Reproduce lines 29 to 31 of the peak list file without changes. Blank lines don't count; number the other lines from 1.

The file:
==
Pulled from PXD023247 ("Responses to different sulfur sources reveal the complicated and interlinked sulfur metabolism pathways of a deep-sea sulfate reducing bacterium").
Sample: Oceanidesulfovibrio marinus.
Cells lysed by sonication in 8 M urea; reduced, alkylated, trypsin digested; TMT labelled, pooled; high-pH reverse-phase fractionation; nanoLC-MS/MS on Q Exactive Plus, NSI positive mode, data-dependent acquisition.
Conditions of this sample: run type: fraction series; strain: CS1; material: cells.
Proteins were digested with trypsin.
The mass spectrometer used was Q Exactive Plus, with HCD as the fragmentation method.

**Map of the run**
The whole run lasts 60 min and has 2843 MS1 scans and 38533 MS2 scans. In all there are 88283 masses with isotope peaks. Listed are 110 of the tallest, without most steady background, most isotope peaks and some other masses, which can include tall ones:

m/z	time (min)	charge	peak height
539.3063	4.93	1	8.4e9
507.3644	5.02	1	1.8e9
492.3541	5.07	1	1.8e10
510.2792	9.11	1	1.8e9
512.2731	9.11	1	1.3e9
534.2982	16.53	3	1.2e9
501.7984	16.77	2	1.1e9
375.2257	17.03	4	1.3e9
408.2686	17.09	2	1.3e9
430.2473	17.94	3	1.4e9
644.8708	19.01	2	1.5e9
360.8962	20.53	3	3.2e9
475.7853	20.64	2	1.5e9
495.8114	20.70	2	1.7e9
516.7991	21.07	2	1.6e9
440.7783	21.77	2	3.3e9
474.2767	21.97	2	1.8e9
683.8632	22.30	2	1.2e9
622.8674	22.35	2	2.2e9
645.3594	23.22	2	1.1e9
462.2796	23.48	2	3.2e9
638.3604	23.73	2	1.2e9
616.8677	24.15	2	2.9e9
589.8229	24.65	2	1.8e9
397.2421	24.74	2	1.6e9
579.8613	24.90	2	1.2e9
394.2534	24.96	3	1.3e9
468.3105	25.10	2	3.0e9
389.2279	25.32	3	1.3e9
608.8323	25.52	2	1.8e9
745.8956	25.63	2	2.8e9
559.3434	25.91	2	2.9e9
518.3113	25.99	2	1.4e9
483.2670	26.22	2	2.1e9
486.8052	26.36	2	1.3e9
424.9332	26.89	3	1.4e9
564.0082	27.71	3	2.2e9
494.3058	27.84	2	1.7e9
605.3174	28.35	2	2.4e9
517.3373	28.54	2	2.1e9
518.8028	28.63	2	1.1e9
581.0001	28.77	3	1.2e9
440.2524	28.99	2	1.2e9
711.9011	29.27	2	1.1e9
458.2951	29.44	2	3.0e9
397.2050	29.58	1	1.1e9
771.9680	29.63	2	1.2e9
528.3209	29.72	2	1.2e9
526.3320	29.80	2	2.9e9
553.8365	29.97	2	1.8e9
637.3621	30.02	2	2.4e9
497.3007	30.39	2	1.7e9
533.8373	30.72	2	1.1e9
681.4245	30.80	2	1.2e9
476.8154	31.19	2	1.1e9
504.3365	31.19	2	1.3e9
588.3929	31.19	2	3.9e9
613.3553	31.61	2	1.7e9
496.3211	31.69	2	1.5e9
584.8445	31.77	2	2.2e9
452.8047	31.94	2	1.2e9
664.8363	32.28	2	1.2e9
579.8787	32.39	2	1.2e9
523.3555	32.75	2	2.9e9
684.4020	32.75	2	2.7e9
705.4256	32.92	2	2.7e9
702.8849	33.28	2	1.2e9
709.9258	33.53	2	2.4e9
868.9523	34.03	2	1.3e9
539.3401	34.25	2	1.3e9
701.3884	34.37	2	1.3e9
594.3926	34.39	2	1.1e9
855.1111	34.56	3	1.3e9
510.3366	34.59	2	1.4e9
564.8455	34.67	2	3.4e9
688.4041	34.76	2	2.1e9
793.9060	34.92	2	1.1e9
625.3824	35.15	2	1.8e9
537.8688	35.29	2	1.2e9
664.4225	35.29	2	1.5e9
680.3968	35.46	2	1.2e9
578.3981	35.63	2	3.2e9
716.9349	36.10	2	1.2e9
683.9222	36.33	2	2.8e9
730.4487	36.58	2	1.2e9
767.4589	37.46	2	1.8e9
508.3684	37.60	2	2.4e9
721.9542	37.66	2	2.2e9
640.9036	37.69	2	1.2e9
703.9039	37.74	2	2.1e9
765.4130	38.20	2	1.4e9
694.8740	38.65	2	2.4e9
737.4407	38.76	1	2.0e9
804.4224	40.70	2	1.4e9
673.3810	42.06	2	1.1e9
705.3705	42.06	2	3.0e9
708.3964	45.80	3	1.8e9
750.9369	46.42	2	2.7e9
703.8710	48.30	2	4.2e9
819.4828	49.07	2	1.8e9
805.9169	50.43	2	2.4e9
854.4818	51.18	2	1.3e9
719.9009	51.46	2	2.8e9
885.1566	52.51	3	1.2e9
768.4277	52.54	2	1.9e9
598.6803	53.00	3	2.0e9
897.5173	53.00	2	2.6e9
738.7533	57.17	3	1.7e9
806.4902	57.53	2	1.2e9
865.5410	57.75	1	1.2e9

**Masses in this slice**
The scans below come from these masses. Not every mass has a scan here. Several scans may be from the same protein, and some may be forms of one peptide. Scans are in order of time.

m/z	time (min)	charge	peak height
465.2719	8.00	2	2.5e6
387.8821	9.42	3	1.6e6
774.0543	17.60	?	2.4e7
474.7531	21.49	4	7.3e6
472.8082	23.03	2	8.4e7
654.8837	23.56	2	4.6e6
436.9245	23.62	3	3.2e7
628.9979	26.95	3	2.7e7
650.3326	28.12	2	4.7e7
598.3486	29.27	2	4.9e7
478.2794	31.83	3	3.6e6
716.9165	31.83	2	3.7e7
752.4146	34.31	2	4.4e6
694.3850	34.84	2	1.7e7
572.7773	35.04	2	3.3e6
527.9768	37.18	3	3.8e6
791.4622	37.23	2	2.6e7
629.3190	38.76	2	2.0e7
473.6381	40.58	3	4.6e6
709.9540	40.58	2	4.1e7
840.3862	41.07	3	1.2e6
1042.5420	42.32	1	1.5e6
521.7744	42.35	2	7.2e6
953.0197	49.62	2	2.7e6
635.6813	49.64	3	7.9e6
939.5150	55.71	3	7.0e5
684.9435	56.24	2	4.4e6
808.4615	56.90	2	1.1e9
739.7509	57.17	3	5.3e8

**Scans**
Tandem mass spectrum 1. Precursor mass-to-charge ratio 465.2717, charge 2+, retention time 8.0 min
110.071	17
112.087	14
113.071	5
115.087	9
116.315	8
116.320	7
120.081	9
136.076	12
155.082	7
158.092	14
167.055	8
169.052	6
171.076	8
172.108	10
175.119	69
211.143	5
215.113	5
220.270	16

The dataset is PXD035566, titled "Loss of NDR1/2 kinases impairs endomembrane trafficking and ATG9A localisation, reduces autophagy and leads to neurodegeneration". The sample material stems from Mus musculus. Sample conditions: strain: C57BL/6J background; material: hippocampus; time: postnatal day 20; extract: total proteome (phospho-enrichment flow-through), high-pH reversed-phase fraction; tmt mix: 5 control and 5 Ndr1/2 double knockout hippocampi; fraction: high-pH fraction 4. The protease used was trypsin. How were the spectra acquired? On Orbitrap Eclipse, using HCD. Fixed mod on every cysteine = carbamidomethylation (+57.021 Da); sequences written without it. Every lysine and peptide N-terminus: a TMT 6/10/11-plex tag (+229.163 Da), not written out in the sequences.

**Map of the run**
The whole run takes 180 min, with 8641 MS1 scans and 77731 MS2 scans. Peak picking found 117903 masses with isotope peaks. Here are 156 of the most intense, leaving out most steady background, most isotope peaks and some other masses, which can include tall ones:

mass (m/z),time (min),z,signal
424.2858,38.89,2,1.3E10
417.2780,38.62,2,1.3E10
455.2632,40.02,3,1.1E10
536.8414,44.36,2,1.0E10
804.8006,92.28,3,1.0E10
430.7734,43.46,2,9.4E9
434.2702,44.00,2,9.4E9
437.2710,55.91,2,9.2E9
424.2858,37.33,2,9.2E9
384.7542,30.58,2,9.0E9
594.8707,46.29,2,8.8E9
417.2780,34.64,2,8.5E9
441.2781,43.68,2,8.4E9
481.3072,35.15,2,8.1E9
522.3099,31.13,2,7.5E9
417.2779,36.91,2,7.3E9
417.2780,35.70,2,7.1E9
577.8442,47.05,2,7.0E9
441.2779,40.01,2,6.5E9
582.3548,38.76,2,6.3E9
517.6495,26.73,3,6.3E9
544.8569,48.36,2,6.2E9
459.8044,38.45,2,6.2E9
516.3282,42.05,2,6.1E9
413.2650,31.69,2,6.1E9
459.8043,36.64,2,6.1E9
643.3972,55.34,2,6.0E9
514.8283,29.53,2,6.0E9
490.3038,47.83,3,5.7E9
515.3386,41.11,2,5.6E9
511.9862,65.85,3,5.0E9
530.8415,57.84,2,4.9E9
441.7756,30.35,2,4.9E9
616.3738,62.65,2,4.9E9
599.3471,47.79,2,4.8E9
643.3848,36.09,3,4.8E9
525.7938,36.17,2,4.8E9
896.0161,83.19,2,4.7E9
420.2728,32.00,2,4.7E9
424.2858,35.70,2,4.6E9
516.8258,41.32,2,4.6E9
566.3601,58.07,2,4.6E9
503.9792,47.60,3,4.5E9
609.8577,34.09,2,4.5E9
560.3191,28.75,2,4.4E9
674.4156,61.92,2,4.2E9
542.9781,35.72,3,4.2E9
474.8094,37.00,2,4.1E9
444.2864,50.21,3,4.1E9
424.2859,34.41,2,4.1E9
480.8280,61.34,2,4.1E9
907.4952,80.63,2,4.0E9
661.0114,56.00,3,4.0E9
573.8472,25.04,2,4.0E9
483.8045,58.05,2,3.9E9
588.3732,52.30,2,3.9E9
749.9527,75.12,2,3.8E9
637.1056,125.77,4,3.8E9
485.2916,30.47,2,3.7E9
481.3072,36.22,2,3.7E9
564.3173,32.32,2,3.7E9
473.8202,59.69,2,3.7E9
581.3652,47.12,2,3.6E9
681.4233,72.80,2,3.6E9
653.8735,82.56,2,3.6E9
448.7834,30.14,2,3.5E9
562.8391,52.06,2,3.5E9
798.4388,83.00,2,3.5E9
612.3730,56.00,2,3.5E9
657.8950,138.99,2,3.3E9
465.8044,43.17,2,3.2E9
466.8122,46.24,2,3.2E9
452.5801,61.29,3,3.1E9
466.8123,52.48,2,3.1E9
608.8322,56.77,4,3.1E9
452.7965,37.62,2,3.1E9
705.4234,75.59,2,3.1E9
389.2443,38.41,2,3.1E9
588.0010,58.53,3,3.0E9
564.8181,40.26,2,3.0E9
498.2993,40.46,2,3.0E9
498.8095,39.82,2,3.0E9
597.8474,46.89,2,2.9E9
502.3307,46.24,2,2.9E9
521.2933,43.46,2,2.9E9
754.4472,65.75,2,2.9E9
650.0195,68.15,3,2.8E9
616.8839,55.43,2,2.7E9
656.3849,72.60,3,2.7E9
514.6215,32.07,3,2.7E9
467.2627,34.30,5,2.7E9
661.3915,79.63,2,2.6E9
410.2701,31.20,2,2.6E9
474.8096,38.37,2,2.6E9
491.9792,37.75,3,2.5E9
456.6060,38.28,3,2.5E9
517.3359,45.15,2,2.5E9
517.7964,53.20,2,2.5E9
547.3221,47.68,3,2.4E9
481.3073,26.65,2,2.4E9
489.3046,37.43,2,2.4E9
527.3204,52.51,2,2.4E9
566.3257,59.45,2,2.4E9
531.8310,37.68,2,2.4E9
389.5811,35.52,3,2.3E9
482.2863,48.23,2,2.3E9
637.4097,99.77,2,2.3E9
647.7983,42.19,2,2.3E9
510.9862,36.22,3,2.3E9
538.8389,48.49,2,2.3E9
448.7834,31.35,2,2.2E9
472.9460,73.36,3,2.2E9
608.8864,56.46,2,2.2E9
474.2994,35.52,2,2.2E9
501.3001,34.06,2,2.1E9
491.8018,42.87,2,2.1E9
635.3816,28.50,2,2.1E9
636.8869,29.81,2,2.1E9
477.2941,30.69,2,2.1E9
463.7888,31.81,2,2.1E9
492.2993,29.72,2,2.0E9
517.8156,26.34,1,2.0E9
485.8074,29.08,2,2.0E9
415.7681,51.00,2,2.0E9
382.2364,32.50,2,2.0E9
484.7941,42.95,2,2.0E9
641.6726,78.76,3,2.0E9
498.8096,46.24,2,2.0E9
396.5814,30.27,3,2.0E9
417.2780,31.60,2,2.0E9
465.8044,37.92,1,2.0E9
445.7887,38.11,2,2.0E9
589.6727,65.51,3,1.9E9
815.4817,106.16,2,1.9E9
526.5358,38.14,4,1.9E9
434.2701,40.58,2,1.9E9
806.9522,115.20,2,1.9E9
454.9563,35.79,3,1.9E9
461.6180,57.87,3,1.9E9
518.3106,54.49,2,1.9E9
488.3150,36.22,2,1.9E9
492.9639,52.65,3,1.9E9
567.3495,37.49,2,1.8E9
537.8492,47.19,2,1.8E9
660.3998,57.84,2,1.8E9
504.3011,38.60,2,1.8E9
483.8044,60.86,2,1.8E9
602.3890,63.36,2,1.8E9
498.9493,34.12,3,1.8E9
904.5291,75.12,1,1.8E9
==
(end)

645.3594	23.22	2	1.1e9
462.2796	23.48	2	3.2e9
638.3604	23.73	2	1.2e9